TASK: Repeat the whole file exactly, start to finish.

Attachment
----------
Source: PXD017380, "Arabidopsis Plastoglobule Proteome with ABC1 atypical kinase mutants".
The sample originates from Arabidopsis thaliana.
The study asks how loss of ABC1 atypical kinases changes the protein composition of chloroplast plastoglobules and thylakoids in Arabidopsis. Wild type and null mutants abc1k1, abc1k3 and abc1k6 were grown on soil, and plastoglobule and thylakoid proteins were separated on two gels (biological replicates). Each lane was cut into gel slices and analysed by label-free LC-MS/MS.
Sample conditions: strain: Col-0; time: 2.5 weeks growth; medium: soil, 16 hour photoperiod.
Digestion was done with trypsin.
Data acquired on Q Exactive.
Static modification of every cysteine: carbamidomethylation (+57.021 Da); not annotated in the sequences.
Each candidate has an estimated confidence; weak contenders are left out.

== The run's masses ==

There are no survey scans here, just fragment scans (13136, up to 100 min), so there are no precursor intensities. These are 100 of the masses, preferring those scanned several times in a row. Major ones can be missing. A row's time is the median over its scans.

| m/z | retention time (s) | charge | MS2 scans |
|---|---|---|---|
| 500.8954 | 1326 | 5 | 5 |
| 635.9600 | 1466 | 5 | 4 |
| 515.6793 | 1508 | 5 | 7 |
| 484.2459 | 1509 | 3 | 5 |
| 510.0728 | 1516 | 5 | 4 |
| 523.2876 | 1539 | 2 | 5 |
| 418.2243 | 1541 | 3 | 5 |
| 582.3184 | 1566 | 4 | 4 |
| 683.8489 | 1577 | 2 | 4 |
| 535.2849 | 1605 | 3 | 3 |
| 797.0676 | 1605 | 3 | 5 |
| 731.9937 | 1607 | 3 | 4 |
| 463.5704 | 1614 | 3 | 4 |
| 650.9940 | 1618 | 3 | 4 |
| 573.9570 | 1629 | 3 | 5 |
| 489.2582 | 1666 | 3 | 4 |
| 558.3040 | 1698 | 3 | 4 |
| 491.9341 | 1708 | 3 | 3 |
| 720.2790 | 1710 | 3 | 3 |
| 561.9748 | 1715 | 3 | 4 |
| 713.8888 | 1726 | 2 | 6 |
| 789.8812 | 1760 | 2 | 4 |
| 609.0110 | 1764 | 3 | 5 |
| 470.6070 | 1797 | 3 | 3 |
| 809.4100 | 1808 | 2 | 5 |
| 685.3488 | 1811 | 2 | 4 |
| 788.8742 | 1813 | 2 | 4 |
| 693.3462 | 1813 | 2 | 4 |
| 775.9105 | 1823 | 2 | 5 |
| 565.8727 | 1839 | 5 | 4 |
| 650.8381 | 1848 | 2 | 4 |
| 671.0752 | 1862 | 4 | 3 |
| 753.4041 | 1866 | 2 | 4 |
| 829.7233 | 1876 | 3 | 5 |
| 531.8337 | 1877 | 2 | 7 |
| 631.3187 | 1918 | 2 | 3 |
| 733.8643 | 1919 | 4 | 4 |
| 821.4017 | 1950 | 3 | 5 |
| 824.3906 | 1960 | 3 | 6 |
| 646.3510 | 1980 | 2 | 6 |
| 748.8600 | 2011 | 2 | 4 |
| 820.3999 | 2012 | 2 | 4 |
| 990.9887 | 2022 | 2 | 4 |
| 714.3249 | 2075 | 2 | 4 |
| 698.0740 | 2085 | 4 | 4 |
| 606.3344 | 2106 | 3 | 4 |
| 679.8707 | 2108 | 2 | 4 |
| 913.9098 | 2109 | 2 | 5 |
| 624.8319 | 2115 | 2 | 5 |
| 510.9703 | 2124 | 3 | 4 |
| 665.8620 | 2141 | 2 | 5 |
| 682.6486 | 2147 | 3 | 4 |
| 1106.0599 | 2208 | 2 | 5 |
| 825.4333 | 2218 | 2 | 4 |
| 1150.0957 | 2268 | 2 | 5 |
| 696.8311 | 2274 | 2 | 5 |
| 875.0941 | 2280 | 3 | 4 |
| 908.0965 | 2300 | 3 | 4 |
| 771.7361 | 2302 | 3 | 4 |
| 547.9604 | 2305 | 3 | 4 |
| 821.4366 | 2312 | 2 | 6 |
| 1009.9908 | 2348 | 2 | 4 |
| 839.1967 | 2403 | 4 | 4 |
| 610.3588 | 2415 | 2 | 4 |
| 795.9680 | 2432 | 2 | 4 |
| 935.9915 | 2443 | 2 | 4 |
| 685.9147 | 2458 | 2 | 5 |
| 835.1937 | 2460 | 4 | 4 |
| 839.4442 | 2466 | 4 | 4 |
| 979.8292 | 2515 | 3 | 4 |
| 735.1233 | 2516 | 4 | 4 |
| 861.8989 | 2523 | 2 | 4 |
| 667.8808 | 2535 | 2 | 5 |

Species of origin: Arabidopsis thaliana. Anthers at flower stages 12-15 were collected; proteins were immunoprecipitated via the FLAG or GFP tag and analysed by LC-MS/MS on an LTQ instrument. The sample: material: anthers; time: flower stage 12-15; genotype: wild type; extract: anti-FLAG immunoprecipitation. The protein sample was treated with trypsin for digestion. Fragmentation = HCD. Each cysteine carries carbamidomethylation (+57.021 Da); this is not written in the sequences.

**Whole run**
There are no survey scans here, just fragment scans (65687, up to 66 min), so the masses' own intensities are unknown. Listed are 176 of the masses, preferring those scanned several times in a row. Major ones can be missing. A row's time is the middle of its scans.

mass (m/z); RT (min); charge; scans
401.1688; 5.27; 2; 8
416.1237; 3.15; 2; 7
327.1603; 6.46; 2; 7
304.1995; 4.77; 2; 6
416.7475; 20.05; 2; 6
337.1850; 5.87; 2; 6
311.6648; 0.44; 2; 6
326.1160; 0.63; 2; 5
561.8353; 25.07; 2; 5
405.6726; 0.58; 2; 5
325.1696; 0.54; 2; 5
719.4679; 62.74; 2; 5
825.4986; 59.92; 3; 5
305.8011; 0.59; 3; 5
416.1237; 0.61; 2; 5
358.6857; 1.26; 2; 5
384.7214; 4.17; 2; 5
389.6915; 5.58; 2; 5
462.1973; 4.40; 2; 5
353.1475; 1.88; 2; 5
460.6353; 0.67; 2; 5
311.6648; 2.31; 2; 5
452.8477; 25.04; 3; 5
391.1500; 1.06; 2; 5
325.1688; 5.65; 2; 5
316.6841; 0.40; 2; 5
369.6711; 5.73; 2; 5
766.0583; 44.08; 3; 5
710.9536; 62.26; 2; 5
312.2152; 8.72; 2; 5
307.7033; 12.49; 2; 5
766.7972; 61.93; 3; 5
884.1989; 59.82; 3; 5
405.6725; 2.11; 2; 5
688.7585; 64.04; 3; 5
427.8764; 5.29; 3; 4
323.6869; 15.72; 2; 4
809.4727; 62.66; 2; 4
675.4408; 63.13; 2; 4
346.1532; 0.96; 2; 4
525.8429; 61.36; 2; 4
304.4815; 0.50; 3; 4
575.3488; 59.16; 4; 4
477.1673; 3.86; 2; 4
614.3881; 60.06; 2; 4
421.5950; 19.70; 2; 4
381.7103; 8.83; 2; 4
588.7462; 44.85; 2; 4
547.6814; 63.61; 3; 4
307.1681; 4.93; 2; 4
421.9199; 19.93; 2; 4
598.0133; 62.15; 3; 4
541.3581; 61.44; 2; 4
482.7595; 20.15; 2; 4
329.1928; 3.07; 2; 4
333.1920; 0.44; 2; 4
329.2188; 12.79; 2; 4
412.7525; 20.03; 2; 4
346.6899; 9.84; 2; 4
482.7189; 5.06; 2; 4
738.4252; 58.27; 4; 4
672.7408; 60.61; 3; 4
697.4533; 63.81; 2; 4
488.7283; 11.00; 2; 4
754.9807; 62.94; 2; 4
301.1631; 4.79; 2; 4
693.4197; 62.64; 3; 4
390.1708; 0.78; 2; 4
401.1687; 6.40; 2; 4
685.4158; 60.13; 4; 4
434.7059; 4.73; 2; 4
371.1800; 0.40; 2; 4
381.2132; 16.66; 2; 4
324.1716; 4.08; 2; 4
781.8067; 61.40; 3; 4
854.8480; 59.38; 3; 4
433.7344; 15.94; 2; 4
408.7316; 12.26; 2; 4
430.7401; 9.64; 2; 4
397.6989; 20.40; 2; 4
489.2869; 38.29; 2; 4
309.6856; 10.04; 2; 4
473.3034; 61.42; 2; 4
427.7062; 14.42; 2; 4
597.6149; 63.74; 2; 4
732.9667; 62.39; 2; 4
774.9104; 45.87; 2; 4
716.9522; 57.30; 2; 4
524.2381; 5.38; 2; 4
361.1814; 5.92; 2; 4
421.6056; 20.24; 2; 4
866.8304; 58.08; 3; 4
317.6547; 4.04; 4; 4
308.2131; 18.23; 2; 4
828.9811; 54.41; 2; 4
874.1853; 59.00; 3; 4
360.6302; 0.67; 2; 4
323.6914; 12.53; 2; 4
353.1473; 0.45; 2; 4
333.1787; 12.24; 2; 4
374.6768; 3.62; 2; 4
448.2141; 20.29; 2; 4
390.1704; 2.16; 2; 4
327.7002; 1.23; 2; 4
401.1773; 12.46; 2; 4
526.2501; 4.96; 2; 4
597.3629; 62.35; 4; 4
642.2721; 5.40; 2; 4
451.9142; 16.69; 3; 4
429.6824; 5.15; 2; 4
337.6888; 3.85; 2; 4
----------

Source: PXD017380, "Arabidopsis Plastoglobule Proteome with ABC1 atypical kinase mutants".
The sample originates from Arabidopsis thaliana.
The study asks how loss of ABC1 atypical kinases changes the protein composition of chloroplast plastoglobules and thylakoids in Arabidopsis. Wild type and null mutants abc1k1, abc1k3 and abc1k6 were grown on soil, and plastoglobule and thylakoid proteins were separated on two gels (biological replicates). Each lane was cut into gel slices and analysed by label-free LC-MS/MS.
Sample conditions: strain: Col-0; time: 2.5 weeks growth; medium: soil, 16 hour photoperiod.
Digestion was done with trypsin.
Data acquired on Q Exactive.
Static modification of every cysteine: carbamidomethylation (+57.021 Da); not annotated in the sequences.
Each candidate has an estimated confidence; weak contenders are left out.

== The run's masses ==

There are no survey scans here, just fragment scans (13136, up to 100 min), so there are no precursor intensities. These are 100 of the masses, preferring those scanned several times in a row. Major ones can be missing. A row's time is the median over its scans.

| m/z | retention time (s) | charge | MS2 scans |
|---|---|---|---|
| 500.8954 | 1326 | 5 | 5 |
| 635.9600 | 1466 | 5 | 4 |
| 515.6793 | 1508 | 5 | 7 |
| 484.2459 | 1509 | 3 | 5 |
| 510.0728 | 1516 | 5 | 4 |
| 523.2876 | 1539 | 2 | 5 |
| 418.2243 | 1541 | 3 | 5 |
| 582.3184 | 1566 | 4 | 4 |
| 683.8489 | 1577 | 2 | 4 |
| 535.2849 | 1605 | 3 | 3 |
| 797.0676 | 1605 | 3 | 5 |
| 731.9937 | 1607 | 3 | 4 |
| 463.5704 | 1614 | 3 | 4 |
| 650.9940 | 1618 | 3 | 4 |
| 573.9570 | 1629 | 3 | 5 |
| 489.2582 | 1666 | 3 | 4 |
| 558.3040 | 1698 | 3 | 4 |
| 491.9341 | 1708 | 3 | 3 |
| 720.2790 | 1710 | 3 | 3 |
| 561.9748 | 1715 | 3 | 4 |
| 713.8888 | 1726 | 2 | 6 |
| 789.8812 | 1760 | 2 | 4 |
| 609.0110 | 1764 | 3 | 5 |
| 470.6070 | 1797 | 3 | 3 |
| 809.4100 | 1808 | 2 | 5 |
| 685.3488 | 1811 | 2 | 4 |
| 788.8742 | 1813 | 2 | 4 |
| 693.3462 | 1813 | 2 | 4 |
| 775.9105 | 1823 | 2 | 5 |
| 565.8727 | 1839 | 5 | 4 |
| 650.8381 | 1848 | 2 | 4 |
| 671.0752 | 1862 | 4 | 3 |
| 753.4041 | 1866 | 2 | 4 |
| 829.7233 | 1876 | 3 | 5 |
| 531.8337 | 1877 | 2 | 7 |
| 631.3187 | 1918 | 2 | 3 |
| 733.8643 | 1919 | 4 | 4 |
| 821.4017 | 1950 | 3 | 5 |
| 824.3906 | 1960 | 3 | 6 |
| 646.3510 | 1980 | 2 | 6 |
| 748.8600 | 2011 | 2 | 4 |
| 820.3999 | 2012 | 2 | 4 |
| 990.9887 | 2022 | 2 | 4 |
| 714.3249 | 2075 | 2 | 4 |
| 698.0740 | 2085 | 4 | 4 |
| 606.3344 | 2106 | 3 | 4 |
| 679.8707 | 2108 | 2 | 4 |
| 913.9098 | 2109 | 2 | 5 |
| 624.8319 | 2115 | 2 | 5 |
| 510.9703 | 2124 | 3 | 4 |
| 665.8620 | 2141 | 2 | 5 |
| 682.6486 | 2147 | 3 | 4 |
| 1106.0599 | 2208 | 2 | 5 |
| 825.4333 | 2218 | 2 | 4 |
| 1150.0957 | 2268 | 2 | 5 |
| 696.8311 | 2274 | 2 | 5 |
| 875.0941 | 2280 | 3 | 4 |
| 908.0965 | 2300 | 3 | 4 |
| 771.7361 | 2302 | 3 | 4 |
| 547.9604 | 2305 | 3 | 4 |
| 821.4366 | 2312 | 2 | 6 |
| 1009.9908 | 2348 | 2 | 4 |
| 839.1967 | 2403 | 4 | 4 |
| 610.3588 | 2415 | 2 | 4 |
| 795.9680 | 2432 | 2 | 4 |
| 935.9915 | 2443 | 2 | 4 |
| 685.9147 | 2458 | 2 | 5 |
| 835.1937 | 2460 | 4 | 4 |
| 839.4442 | 2466 | 4 | 4 |
| 979.8292 | 2515 | 3 | 4 |
| 735.1233 | 2516 | 4 | 4 |
| 861.8989 | 2523 | 2 | 4 |
| 667.8808 | 2535 | 2 | 5 |

Species of origin: Arabidopsis thaliana. Anthers at flower stages 12-15 were collected; proteins were immunoprecipitated via the FLAG or GFP tag and analysed by LC-MS/MS on an LTQ instrument. The sample: material: anthers; time: flower stage 12-15; genotype: wild type; extract: anti-FLAG immunoprecipitation. The protein sample was treated with trypsin for digestion. Fragmentation = HCD. Each cysteine carries carbamidomethylation (+57.021 Da); this is not written in the sequences.

**Whole run**
There are no survey scans here, just fragment scans (65687, up to 66 min), so the masses' own intensities are unknown. Listed are 176 of the masses, preferring those scanned several times in a row. Major ones can be missing. A row's time is the middle of its scans.

mass (m/z); RT (min); charge; scans
401.1688; 5.27; 2; 8
416.1237; 3.15; 2; 7
327.1603; 6.46; 2; 7
304.1995; 4.77; 2; 6
416.7475; 20.05; 2; 6
337.1850; 5.87; 2; 6
311.6648; 0.44; 2; 6
326.1160; 0.63; 2; 5
561.8353; 25.07; 2; 5
405.6726; 0.58; 2; 5
325.1696; 0.54; 2; 5
719.4679; 62.74; 2; 5
825.4986; 59.92; 3; 5
305.8011; 0.59; 3; 5
416.1237; 0.61; 2; 5
358.6857; 1.26; 2; 5
384.7214; 4.17; 2; 5
389.6915; 5.58; 2; 5
462.1973; 4.40; 2; 5
353.1475; 1.88; 2; 5
460.6353; 0.67; 2; 5
311.6648; 2.31; 2; 5
452.8477; 25.04; 3; 5
391.1500; 1.06; 2; 5
325.1688; 5.65; 2; 5
316.6841; 0.40; 2; 5
369.6711; 5.73; 2; 5
766.0583; 44.08; 3; 5
710.9536; 62.26; 2; 5
312.2152; 8.72; 2; 5
307.7033; 12.49; 2; 5
766.7972; 61.93; 3; 5
884.1989; 59.82; 3; 5
405.6725; 2.11; 2; 5
688.7585; 64.04; 3; 5
427.8764; 5.29; 3; 4
323.6869; 15.72; 2; 4
809.4727; 62.66; 2; 4
675.4408; 63.13; 2; 4
346.1532; 0.96; 2; 4
525.8429; 61.36; 2; 4
304.4815; 0.50; 3; 4
575.3488; 59.16; 4; 4
477.1673; 3.86; 2; 4
614.3881; 60.06; 2; 4
421.5950; 19.70; 2; 4
381.7103; 8.83; 2; 4
588.7462; 44.85; 2; 4
547.6814; 63.61; 3; 4
307.1681; 4.93; 2; 4
421.9199; 19.93; 2; 4
598.0133; 62.15; 3; 4
541.3581; 61.44; 2; 4
482.7595; 20.15; 2; 4
329.1928; 3.07; 2; 4
333.1920; 0.44; 2; 4
329.2188; 12.79; 2; 4
412.7525; 20.03; 2; 4
346.6899; 9.84; 2; 4
482.7189; 5.06; 2; 4
738.4252; 58.27; 4; 4
672.7408; 60.61; 3; 4
697.4533; 63.81; 2; 4
488.7283; 11.00; 2; 4
754.9807; 62.94; 2; 4
301.1631; 4.79; 2; 4
693.4197; 62.64; 3; 4
390.1708; 0.78; 2; 4
401.1687; 6.40; 2; 4
685.4158; 60.13; 4; 4
434.7059; 4.73; 2; 4
371.1800; 0.40; 2; 4
381.2132; 16.66; 2; 4
324.1716; 4.08; 2; 4
781.8067; 61.40; 3; 4
854.8480; 59.38; 3; 4
433.7344; 15.94; 2; 4
408.7316; 12.26; 2; 4
430.7401; 9.64; 2; 4
397.6989; 20.40; 2; 4
489.2869; 38.29; 2; 4
309.6856; 10.04; 2; 4
473.3034; 61.42; 2; 4
427.7062; 14.42; 2; 4
597.6149; 63.74; 2; 4
732.9667; 62.39; 2; 4
774.9104; 45.87; 2; 4
716.9522; 57.30; 2; 4
524.2381; 5.38; 2; 4
361.1814; 5.92; 2; 4
421.6056; 20.24; 2; 4
866.8304; 58.08; 3; 4
317.6547; 4.04; 4; 4
308.2131; 18.23; 2; 4
828.9811; 54.41; 2; 4
874.1853; 59.00; 3; 4
360.6302; 0.67; 2; 4
323.6914; 12.53; 2; 4
353.1473; 0.45; 2; 4
333.1787; 12.24; 2; 4
374.6768; 3.62; 2; 4
448.2141; 20.29; 2; 4
390.1704; 2.16; 2; 4
327.7002; 1.23; 2; 4
401.1773; 12.46; 2; 4
526.2501; 4.96; 2; 4
597.3629; 62.35; 4; 4
642.2721; 5.40; 2; 4
451.9142; 16.69; 3; 4
429.6824; 5.15; 2; 4
337.6888; 3.85; 2; 4